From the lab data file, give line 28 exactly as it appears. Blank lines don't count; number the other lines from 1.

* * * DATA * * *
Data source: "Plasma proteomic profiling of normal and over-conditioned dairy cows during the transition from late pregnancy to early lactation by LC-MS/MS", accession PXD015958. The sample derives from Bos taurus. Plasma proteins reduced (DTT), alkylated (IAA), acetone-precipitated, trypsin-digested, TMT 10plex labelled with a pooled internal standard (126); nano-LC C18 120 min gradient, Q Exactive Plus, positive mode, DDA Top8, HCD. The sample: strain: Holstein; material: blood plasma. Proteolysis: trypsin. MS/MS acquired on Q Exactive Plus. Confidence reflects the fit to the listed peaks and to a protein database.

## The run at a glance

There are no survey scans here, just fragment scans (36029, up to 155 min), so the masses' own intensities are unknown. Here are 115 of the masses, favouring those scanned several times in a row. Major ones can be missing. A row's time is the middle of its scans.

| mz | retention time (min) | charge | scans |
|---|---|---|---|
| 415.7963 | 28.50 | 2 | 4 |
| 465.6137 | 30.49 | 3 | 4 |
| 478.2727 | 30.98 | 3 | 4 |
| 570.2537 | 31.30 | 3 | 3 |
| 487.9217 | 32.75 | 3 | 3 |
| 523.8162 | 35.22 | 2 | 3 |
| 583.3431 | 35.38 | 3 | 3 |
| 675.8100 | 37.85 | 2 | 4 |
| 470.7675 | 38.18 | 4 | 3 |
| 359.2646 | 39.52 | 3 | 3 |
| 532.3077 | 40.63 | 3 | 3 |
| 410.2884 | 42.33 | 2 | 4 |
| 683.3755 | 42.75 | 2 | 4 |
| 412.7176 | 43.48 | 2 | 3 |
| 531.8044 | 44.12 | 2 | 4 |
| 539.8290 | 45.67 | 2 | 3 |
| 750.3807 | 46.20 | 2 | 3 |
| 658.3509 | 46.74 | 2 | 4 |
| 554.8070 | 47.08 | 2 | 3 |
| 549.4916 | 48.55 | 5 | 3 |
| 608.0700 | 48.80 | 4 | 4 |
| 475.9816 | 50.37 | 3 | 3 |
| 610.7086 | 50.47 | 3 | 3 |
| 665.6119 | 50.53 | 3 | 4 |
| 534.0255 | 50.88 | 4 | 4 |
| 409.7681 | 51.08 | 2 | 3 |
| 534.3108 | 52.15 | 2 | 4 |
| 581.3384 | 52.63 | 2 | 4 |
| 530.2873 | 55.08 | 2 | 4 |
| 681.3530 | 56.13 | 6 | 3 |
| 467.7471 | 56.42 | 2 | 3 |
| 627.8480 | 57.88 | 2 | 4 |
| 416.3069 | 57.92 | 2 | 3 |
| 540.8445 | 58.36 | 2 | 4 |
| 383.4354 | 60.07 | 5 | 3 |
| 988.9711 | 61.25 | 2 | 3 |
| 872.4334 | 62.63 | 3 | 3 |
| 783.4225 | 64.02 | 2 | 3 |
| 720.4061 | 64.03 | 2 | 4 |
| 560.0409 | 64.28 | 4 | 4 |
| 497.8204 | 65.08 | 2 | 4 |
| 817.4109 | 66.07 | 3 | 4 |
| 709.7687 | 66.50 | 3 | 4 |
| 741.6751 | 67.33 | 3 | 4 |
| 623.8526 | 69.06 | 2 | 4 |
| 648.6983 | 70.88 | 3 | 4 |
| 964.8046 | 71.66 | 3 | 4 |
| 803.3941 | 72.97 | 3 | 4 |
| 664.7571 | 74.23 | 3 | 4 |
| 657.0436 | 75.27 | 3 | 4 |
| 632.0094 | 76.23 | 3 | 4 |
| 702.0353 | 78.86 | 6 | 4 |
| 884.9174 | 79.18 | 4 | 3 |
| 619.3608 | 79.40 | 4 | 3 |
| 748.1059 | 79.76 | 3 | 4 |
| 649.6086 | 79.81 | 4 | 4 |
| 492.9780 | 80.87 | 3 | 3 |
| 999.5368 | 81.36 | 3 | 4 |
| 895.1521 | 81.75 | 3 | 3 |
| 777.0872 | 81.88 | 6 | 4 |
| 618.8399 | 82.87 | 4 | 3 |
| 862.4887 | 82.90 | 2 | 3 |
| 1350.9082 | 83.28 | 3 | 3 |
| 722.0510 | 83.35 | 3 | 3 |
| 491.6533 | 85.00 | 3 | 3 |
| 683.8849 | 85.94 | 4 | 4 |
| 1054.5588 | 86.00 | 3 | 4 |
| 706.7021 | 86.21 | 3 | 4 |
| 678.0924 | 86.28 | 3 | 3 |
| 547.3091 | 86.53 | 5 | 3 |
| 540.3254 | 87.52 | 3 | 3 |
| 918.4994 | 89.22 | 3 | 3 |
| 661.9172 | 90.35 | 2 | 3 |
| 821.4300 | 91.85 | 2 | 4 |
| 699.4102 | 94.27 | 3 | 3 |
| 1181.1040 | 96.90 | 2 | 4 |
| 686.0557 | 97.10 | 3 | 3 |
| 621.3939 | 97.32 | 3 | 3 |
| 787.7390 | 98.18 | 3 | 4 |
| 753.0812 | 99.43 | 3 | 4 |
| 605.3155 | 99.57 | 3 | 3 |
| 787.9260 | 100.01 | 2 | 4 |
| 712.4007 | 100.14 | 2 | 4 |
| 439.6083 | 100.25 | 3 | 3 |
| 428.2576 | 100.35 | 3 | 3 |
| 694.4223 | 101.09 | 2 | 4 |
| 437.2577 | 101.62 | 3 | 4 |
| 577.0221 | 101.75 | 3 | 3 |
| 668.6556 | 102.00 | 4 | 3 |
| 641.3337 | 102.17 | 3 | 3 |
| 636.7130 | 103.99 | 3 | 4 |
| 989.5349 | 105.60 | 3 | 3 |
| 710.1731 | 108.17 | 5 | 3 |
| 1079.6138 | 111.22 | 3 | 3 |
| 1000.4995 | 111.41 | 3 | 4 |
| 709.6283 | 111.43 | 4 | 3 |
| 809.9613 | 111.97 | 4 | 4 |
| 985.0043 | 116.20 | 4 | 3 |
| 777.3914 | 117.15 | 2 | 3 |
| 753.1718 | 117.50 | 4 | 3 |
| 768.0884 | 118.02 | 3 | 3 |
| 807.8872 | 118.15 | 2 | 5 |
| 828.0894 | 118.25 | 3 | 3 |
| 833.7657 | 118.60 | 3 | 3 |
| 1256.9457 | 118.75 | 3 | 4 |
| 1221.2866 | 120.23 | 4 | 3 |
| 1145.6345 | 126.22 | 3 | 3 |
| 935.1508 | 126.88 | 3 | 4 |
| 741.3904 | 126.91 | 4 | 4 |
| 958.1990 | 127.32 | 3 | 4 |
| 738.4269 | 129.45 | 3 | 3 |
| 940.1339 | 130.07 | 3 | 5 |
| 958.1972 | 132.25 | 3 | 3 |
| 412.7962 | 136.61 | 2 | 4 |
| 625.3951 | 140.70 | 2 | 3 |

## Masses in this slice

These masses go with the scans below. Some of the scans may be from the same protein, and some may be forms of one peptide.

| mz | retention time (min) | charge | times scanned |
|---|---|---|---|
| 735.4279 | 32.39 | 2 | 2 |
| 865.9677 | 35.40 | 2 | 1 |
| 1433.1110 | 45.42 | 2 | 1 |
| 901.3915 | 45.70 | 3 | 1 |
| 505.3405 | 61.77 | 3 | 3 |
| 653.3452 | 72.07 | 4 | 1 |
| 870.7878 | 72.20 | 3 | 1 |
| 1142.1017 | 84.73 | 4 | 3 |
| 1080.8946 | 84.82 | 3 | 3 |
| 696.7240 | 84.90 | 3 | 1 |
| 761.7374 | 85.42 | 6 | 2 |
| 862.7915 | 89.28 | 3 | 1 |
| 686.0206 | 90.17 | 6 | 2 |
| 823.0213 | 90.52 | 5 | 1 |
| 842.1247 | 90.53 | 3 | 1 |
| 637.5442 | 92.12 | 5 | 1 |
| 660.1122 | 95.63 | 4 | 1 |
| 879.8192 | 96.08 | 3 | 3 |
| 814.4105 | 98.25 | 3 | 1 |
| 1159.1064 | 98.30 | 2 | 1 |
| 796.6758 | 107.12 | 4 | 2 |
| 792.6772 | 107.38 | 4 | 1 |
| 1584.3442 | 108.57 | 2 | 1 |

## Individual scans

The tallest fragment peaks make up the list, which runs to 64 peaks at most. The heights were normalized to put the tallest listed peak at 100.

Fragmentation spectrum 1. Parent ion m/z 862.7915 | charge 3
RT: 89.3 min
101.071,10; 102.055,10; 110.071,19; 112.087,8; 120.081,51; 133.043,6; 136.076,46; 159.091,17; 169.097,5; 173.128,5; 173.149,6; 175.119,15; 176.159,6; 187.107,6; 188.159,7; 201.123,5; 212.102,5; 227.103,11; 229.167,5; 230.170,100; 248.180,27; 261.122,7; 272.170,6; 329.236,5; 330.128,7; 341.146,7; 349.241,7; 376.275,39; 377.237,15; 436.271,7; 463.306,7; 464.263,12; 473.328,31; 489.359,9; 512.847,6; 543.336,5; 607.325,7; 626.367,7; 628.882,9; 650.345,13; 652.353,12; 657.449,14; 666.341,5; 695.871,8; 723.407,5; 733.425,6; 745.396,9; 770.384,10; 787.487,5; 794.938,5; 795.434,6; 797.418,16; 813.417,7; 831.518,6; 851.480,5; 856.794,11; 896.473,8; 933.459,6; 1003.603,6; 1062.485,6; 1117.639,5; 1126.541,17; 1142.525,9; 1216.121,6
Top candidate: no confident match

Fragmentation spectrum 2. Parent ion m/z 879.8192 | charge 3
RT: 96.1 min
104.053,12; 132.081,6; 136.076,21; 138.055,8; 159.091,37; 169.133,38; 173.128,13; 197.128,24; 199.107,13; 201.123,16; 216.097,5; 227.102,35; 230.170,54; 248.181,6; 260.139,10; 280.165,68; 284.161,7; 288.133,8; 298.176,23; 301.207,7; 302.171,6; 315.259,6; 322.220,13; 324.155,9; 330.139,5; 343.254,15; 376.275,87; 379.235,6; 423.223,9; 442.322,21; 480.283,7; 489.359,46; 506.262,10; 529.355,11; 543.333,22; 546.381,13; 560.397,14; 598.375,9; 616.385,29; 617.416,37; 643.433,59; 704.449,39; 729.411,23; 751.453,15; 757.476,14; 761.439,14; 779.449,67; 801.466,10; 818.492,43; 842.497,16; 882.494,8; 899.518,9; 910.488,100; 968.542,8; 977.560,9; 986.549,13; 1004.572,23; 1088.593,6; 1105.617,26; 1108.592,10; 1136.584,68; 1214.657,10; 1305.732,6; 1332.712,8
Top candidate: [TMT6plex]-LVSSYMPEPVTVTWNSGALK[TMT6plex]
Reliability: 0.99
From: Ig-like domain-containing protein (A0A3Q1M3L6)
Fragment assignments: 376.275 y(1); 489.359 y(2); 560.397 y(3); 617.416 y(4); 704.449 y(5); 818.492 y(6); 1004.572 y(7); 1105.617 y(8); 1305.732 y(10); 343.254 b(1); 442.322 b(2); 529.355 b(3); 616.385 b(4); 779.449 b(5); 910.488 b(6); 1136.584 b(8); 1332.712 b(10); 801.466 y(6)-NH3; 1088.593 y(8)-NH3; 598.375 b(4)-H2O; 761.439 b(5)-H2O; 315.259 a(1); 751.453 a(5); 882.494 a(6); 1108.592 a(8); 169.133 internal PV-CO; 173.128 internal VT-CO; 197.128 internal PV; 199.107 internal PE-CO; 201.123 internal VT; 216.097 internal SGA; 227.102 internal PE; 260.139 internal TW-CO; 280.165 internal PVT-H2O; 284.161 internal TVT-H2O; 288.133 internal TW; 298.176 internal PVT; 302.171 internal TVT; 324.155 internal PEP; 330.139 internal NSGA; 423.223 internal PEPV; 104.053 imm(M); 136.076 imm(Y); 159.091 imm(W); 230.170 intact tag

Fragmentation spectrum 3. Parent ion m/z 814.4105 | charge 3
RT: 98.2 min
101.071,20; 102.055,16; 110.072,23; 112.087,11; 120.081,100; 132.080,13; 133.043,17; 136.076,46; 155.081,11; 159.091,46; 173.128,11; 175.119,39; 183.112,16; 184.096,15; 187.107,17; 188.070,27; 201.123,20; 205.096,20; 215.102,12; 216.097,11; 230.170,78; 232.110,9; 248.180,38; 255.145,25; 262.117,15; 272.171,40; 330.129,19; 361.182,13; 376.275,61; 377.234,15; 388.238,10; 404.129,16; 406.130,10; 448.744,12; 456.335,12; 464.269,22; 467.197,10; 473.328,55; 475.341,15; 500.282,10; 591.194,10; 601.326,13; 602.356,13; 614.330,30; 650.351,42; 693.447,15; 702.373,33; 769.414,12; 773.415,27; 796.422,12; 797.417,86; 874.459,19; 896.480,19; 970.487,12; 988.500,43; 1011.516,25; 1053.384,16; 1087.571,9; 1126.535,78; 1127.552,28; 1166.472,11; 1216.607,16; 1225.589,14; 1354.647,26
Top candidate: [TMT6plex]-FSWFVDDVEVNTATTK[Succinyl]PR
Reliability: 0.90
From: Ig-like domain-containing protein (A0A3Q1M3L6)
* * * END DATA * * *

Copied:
| 610.7086 | 50.47 | 3 | 3 |